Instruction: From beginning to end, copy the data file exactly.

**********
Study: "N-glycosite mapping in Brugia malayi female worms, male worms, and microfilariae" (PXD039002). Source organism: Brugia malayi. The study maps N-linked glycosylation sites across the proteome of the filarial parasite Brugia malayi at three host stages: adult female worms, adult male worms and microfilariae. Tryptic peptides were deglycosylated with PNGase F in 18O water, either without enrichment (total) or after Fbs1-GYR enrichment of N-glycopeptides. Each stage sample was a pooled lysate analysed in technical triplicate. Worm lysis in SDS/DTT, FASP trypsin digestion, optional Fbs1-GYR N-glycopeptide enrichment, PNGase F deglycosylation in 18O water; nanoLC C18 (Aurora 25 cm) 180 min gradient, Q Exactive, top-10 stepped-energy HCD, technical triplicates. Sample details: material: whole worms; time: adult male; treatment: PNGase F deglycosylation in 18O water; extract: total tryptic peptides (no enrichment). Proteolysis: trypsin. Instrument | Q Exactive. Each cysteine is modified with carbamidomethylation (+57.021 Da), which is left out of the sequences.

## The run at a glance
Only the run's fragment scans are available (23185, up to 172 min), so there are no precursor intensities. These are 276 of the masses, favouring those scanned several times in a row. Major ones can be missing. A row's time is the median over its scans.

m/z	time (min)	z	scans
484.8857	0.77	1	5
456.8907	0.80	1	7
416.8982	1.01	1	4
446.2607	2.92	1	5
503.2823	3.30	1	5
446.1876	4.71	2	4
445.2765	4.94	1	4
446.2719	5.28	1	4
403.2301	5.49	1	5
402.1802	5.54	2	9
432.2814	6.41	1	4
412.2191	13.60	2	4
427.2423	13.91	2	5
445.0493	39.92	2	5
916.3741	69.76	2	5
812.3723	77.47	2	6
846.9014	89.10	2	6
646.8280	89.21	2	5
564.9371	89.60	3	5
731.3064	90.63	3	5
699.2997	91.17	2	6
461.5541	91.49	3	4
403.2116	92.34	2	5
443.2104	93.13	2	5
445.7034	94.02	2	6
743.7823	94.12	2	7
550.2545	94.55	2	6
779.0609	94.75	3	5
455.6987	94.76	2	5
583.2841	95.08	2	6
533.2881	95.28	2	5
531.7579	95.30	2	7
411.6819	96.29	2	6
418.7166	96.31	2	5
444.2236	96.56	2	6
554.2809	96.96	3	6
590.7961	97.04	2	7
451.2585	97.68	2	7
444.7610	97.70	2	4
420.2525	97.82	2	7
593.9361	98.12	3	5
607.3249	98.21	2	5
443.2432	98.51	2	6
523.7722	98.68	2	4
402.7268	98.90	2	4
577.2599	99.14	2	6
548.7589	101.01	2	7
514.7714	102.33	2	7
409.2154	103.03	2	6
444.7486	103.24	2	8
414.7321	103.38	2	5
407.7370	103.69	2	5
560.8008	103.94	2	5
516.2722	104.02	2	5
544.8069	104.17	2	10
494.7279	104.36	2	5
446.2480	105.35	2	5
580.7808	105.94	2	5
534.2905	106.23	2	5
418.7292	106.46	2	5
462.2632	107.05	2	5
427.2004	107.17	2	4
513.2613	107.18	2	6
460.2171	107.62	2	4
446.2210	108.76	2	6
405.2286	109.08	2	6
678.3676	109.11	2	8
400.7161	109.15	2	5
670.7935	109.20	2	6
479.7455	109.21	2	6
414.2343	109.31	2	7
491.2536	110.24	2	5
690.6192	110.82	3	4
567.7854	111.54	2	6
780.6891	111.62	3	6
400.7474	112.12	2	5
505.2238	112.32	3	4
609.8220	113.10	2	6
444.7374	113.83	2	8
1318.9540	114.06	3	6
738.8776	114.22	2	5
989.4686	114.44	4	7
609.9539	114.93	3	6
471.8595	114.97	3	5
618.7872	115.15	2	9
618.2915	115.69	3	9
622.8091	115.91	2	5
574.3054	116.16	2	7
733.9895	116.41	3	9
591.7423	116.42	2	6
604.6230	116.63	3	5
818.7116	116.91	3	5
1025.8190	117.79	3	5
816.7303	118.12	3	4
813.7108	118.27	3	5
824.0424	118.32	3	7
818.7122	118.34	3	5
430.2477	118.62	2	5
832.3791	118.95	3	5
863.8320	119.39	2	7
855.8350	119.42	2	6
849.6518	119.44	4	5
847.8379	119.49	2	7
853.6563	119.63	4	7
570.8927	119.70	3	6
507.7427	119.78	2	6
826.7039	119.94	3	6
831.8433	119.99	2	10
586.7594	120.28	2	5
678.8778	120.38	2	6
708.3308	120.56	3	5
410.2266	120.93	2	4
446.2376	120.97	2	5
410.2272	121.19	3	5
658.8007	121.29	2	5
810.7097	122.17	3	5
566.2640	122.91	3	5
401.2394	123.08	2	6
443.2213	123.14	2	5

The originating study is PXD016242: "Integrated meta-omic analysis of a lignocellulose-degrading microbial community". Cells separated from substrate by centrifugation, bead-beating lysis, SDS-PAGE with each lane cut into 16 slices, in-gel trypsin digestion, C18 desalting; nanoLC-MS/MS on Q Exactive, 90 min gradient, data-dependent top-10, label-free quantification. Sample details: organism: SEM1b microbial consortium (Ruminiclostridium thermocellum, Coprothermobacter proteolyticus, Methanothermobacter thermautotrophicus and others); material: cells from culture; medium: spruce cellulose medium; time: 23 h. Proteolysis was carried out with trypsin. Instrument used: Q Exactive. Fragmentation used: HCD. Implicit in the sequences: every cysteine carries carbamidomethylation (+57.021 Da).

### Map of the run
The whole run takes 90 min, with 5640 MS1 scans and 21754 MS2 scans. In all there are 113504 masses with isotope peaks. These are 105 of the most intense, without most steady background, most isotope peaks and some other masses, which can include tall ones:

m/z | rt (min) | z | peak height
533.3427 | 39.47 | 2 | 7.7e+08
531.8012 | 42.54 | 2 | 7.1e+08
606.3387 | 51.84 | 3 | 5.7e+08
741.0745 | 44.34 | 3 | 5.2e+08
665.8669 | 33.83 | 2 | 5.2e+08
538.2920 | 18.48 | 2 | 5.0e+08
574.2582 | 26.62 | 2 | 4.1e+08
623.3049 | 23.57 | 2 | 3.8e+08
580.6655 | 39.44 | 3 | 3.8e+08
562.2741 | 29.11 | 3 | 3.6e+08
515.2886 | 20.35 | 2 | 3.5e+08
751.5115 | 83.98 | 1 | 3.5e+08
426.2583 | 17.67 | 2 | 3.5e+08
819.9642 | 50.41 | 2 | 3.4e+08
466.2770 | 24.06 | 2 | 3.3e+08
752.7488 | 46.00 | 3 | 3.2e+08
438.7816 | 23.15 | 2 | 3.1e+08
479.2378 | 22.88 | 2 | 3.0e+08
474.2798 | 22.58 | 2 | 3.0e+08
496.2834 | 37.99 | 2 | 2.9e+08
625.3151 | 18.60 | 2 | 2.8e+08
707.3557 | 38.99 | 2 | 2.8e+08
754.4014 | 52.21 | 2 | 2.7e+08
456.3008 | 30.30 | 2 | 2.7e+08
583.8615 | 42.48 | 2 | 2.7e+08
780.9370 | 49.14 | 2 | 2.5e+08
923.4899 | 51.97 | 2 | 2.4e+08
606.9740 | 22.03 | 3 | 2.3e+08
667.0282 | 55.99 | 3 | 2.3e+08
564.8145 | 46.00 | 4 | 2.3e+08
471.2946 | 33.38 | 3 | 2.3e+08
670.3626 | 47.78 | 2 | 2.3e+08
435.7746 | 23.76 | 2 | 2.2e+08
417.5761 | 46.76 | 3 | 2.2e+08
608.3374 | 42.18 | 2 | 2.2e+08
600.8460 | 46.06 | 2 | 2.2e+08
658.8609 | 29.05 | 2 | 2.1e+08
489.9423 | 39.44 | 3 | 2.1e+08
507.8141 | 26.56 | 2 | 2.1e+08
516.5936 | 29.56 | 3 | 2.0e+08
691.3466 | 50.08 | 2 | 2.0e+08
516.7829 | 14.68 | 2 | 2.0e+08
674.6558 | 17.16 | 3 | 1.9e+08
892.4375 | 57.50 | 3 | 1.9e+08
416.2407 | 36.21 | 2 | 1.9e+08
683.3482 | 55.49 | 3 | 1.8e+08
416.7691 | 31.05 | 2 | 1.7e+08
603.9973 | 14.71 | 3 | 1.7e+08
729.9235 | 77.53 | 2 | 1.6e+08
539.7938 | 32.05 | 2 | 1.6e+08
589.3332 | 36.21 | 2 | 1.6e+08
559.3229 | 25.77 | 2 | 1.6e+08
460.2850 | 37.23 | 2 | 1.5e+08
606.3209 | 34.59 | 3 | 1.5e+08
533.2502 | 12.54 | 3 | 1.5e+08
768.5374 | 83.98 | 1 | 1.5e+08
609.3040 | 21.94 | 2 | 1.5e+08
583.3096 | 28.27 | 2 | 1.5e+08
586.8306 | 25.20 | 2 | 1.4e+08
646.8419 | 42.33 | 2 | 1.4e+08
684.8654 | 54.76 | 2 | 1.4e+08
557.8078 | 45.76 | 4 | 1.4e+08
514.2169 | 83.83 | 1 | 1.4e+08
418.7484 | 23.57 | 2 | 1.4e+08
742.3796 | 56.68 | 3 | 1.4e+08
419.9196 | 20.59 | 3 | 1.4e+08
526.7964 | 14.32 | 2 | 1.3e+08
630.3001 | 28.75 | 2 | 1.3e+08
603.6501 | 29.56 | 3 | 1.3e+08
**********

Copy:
Study: "N-glycosite mapping in Brugia malayi female worms, male worms, and microfilariae" (PXD039002). Source organism: Brugia malayi. The study maps N-linked glycosylation sites across the proteome of the filarial parasite Brugia malayi at three host stages: adult female worms, adult male worms and microfilariae. Tryptic peptides were deglycosylated with PNGase F in 18O water, either without enrichment (total) or after Fbs1-GYR enrichment of N-glycopeptides. Each stage sample was a pooled lysate analysed in technical triplicate. Worm lysis in SDS/DTT, FASP trypsin digestion, optional Fbs1-GYR N-glycopeptide enrichment, PNGase F deglycosylation in 18O water; nanoLC C18 (Aurora 25 cm) 180 min gradient, Q Exactive, top-10 stepped-energy HCD, technical triplicates. Sample details: material: whole worms; time: adult male; treatment: PNGase F deglycosylation in 18O water; extract: total tryptic peptides (no enrichment). Proteolysis: trypsin. Instrument | Q Exactive. Each cysteine is modified with carbamidomethylation (+57.021 Da), which is left out of the sequences.

## The run at a glance
Only the run's fragment scans are available (23185, up to 172 min), so there are no precursor intensities. These are 276 of the masses, favouring those scanned several times in a row. Major ones can be missing. A row's time is the median over its scans.

m/z	time (min)	z	scans
484.8857	0.77	1	5
456.8907	0.80	1	7
416.8982	1.01	1	4
446.2607	2.92	1	5
503.2823	3.30	1	5
446.1876	4.71	2	4
445.2765	4.94	1	4
446.2719	5.28	1	4
403.2301	5.49	1	5
402.1802	5.54	2	9
432.2814	6.41	1	4
412.2191	13.60	2	4
427.2423	13.91	2	5
445.0493	39.92	2	5
916.3741	69.76	2	5
812.3723	77.47	2	6
846.9014	89.10	2	6
646.8280	89.21	2	5
564.9371	89.60	3	5
731.3064	90.63	3	5
699.2997	91.17	2	6
461.5541	91.49	3	4
403.2116	92.34	2	5
443.2104	93.13	2	5
445.7034	94.02	2	6
743.7823	94.12	2	7
550.2545	94.55	2	6
779.0609	94.75	3	5
455.6987	94.76	2	5
583.2841	95.08	2	6
533.2881	95.28	2	5
531.7579	95.30	2	7
411.6819	96.29	2	6
418.7166	96.31	2	5
444.2236	96.56	2	6
554.2809	96.96	3	6
590.7961	97.04	2	7
451.2585	97.68	2	7
444.7610	97.70	2	4
420.2525	97.82	2	7
593.9361	98.12	3	5
607.3249	98.21	2	5
443.2432	98.51	2	6
523.7722	98.68	2	4
402.7268	98.90	2	4
577.2599	99.14	2	6
548.7589	101.01	2	7
514.7714	102.33	2	7
409.2154	103.03	2	6
444.7486	103.24	2	8
414.7321	103.38	2	5
407.7370	103.69	2	5
560.8008	103.94	2	5
516.2722	104.02	2	5
544.8069	104.17	2	10
494.7279	104.36	2	5
446.2480	105.35	2	5
580.7808	105.94	2	5
534.2905	106.23	2	5
418.7292	106.46	2	5
462.2632	107.05	2	5
427.2004	107.17	2	4
513.2613	107.18	2	6
460.2171	107.62	2	4
446.2210	108.76	2	6
405.2286	109.08	2	6
678.3676	109.11	2	8
400.7161	109.15	2	5
670.7935	109.20	2	6
479.7455	109.21	2	6
414.2343	109.31	2	7
491.2536	110.24	2	5
690.6192	110.82	3	4
567.7854	111.54	2	6
780.6891	111.62	3	6
400.7474	112.12	2	5
505.2238	112.32	3	4
609.8220	113.10	2	6
444.7374	113.83	2	8
1318.9540	114.06	3	6
738.8776	114.22	2	5
989.4686	114.44	4	7
609.9539	114.93	3	6
471.8595	114.97	3	5
618.7872	115.15	2	9
618.2915	115.69	3	9
622.8091	115.91	2	5
574.3054	116.16	2	7
733.9895	116.41	3	9
591.7423	116.42	2	6
604.6230	116.63	3	5
818.7116	116.91	3	5
1025.8190	117.79	3	5
816.7303	118.12	3	4
813.7108	118.27	3	5
824.0424	118.32	3	7
818.7122	118.34	3	5
430.2477	118.62	2	5
832.3791	118.95	3	5
863.8320	119.39	2	7
855.8350	119.42	2	6
849.6518	119.44	4	5
847.8379	119.49	2	7
853.6563	119.63	4	7
570.8927	119.70	3	6
507.7427	119.78	2	6
826.7039	119.94	3	6
831.8433	119.99	2	10
586.7594	120.28	2	5
678.8778	120.38	2	6
708.3308	120.56	3	5
410.2266	120.93	2	4
446.2376	120.97	2	5
410.2272	121.19	3	5
658.8007	121.29	2	5
810.7097	122.17	3	5
566.2640	122.91	3	5
401.2394	123.08	2	6
443.2213	123.14	2	5

The originating study is PXD016242: "Integrated meta-omic analysis of a lignocellulose-degrading microbial community". Cells separated from substrate by centrifugation, bead-beating lysis, SDS-PAGE with each lane cut into 16 slices, in-gel trypsin digestion, C18 desalting; nanoLC-MS/MS on Q Exactive, 90 min gradient, data-dependent top-10, label-free quantification. Sample details: organism: SEM1b microbial consortium (Ruminiclostridium thermocellum, Coprothermobacter proteolyticus, Methanothermobacter thermautotrophicus and others); material: cells from culture; medium: spruce cellulose medium; time: 23 h. Proteolysis was carried out with trypsin. Instrument used: Q Exactive. Fragmentation used: HCD. Implicit in the sequences: every cysteine carries carbamidomethylation (+57.021 Da).

### Map of the run
The whole run takes 90 min, with 5640 MS1 scans and 21754 MS2 scans. In all there are 113504 masses with isotope peaks. These are 105 of the most intense, without most steady background, most isotope peaks and some other masses, which can include tall ones:

m/z | rt (min) | z | peak height
533.3427 | 39.47 | 2 | 7.7e+08
531.8012 | 42.54 | 2 | 7.1e+08
606.3387 | 51.84 | 3 | 5.7e+08
741.0745 | 44.34 | 3 | 5.2e+08
665.8669 | 33.83 | 2 | 5.2e+08
538.2920 | 18.48 | 2 | 5.0e+08
574.2582 | 26.62 | 2 | 4.1e+08
623.3049 | 23.57 | 2 | 3.8e+08
580.6655 | 39.44 | 3 | 3.8e+08
562.2741 | 29.11 | 3 | 3.6e+08
515.2886 | 20.35 | 2 | 3.5e+08
751.5115 | 83.98 | 1 | 3.5e+08
426.2583 | 17.67 | 2 | 3.5e+08
819.9642 | 50.41 | 2 | 3.4e+08
466.2770 | 24.06 | 2 | 3.3e+08
752.7488 | 46.00 | 3 | 3.2e+08
438.7816 | 23.15 | 2 | 3.1e+08
479.2378 | 22.88 | 2 | 3.0e+08
474.2798 | 22.58 | 2 | 3.0e+08
496.2834 | 37.99 | 2 | 2.9e+08
625.3151 | 18.60 | 2 | 2.8e+08
707.3557 | 38.99 | 2 | 2.8e+08
754.4014 | 52.21 | 2 | 2.7e+08
456.3008 | 30.30 | 2 | 2.7e+08
583.8615 | 42.48 | 2 | 2.7e+08
780.9370 | 49.14 | 2 | 2.5e+08
923.4899 | 51.97 | 2 | 2.4e+08
606.9740 | 22.03 | 3 | 2.3e+08
667.0282 | 55.99 | 3 | 2.3e+08
564.8145 | 46.00 | 4 | 2.3e+08
471.2946 | 33.38 | 3 | 2.3e+08
670.3626 | 47.78 | 2 | 2.3e+08
435.7746 | 23.76 | 2 | 2.2e+08
417.5761 | 46.76 | 3 | 2.2e+08
608.3374 | 42.18 | 2 | 2.2e+08
600.8460 | 46.06 | 2 | 2.2e+08
658.8609 | 29.05 | 2 | 2.1e+08
489.9423 | 39.44 | 3 | 2.1e+08
507.8141 | 26.56 | 2 | 2.1e+08
516.5936 | 29.56 | 3 | 2.0e+08
691.3466 | 50.08 | 2 | 2.0e+08
516.7829 | 14.68 | 2 | 2.0e+08
674.6558 | 17.16 | 3 | 1.9e+08
892.4375 | 57.50 | 3 | 1.9e+08
416.2407 | 36.21 | 2 | 1.9e+08
683.3482 | 55.49 | 3 | 1.8e+08
416.7691 | 31.05 | 2 | 1.7e+08
603.9973 | 14.71 | 3 | 1.7e+08
729.9235 | 77.53 | 2 | 1.6e+08
539.7938 | 32.05 | 2 | 1.6e+08
589.3332 | 36.21 | 2 | 1.6e+08
559.3229 | 25.77 | 2 | 1.6e+08
460.2850 | 37.23 | 2 | 1.5e+08
606.3209 | 34.59 | 3 | 1.5e+08
533.2502 | 12.54 | 3 | 1.5e+08
768.5374 | 83.98 | 1 | 1.5e+08
609.3040 | 21.94 | 2 | 1.5e+08
583.3096 | 28.27 | 2 | 1.5e+08
586.8306 | 25.20 | 2 | 1.4e+08
646.8419 | 42.33 | 2 | 1.4e+08
684.8654 | 54.76 | 2 | 1.4e+08
557.8078 | 45.76 | 4 | 1.4e+08
514.2169 | 83.83 | 1 | 1.4e+08
418.7484 | 23.57 | 2 | 1.4e+08
742.3796 | 56.68 | 3 | 1.4e+08
419.9196 | 20.59 | 3 | 1.4e+08
526.7964 | 14.32 | 2 | 1.3e+08
630.3001 | 28.75 | 2 | 1.3e+08
603.6501 | 29.56 | 3 | 1.3e+08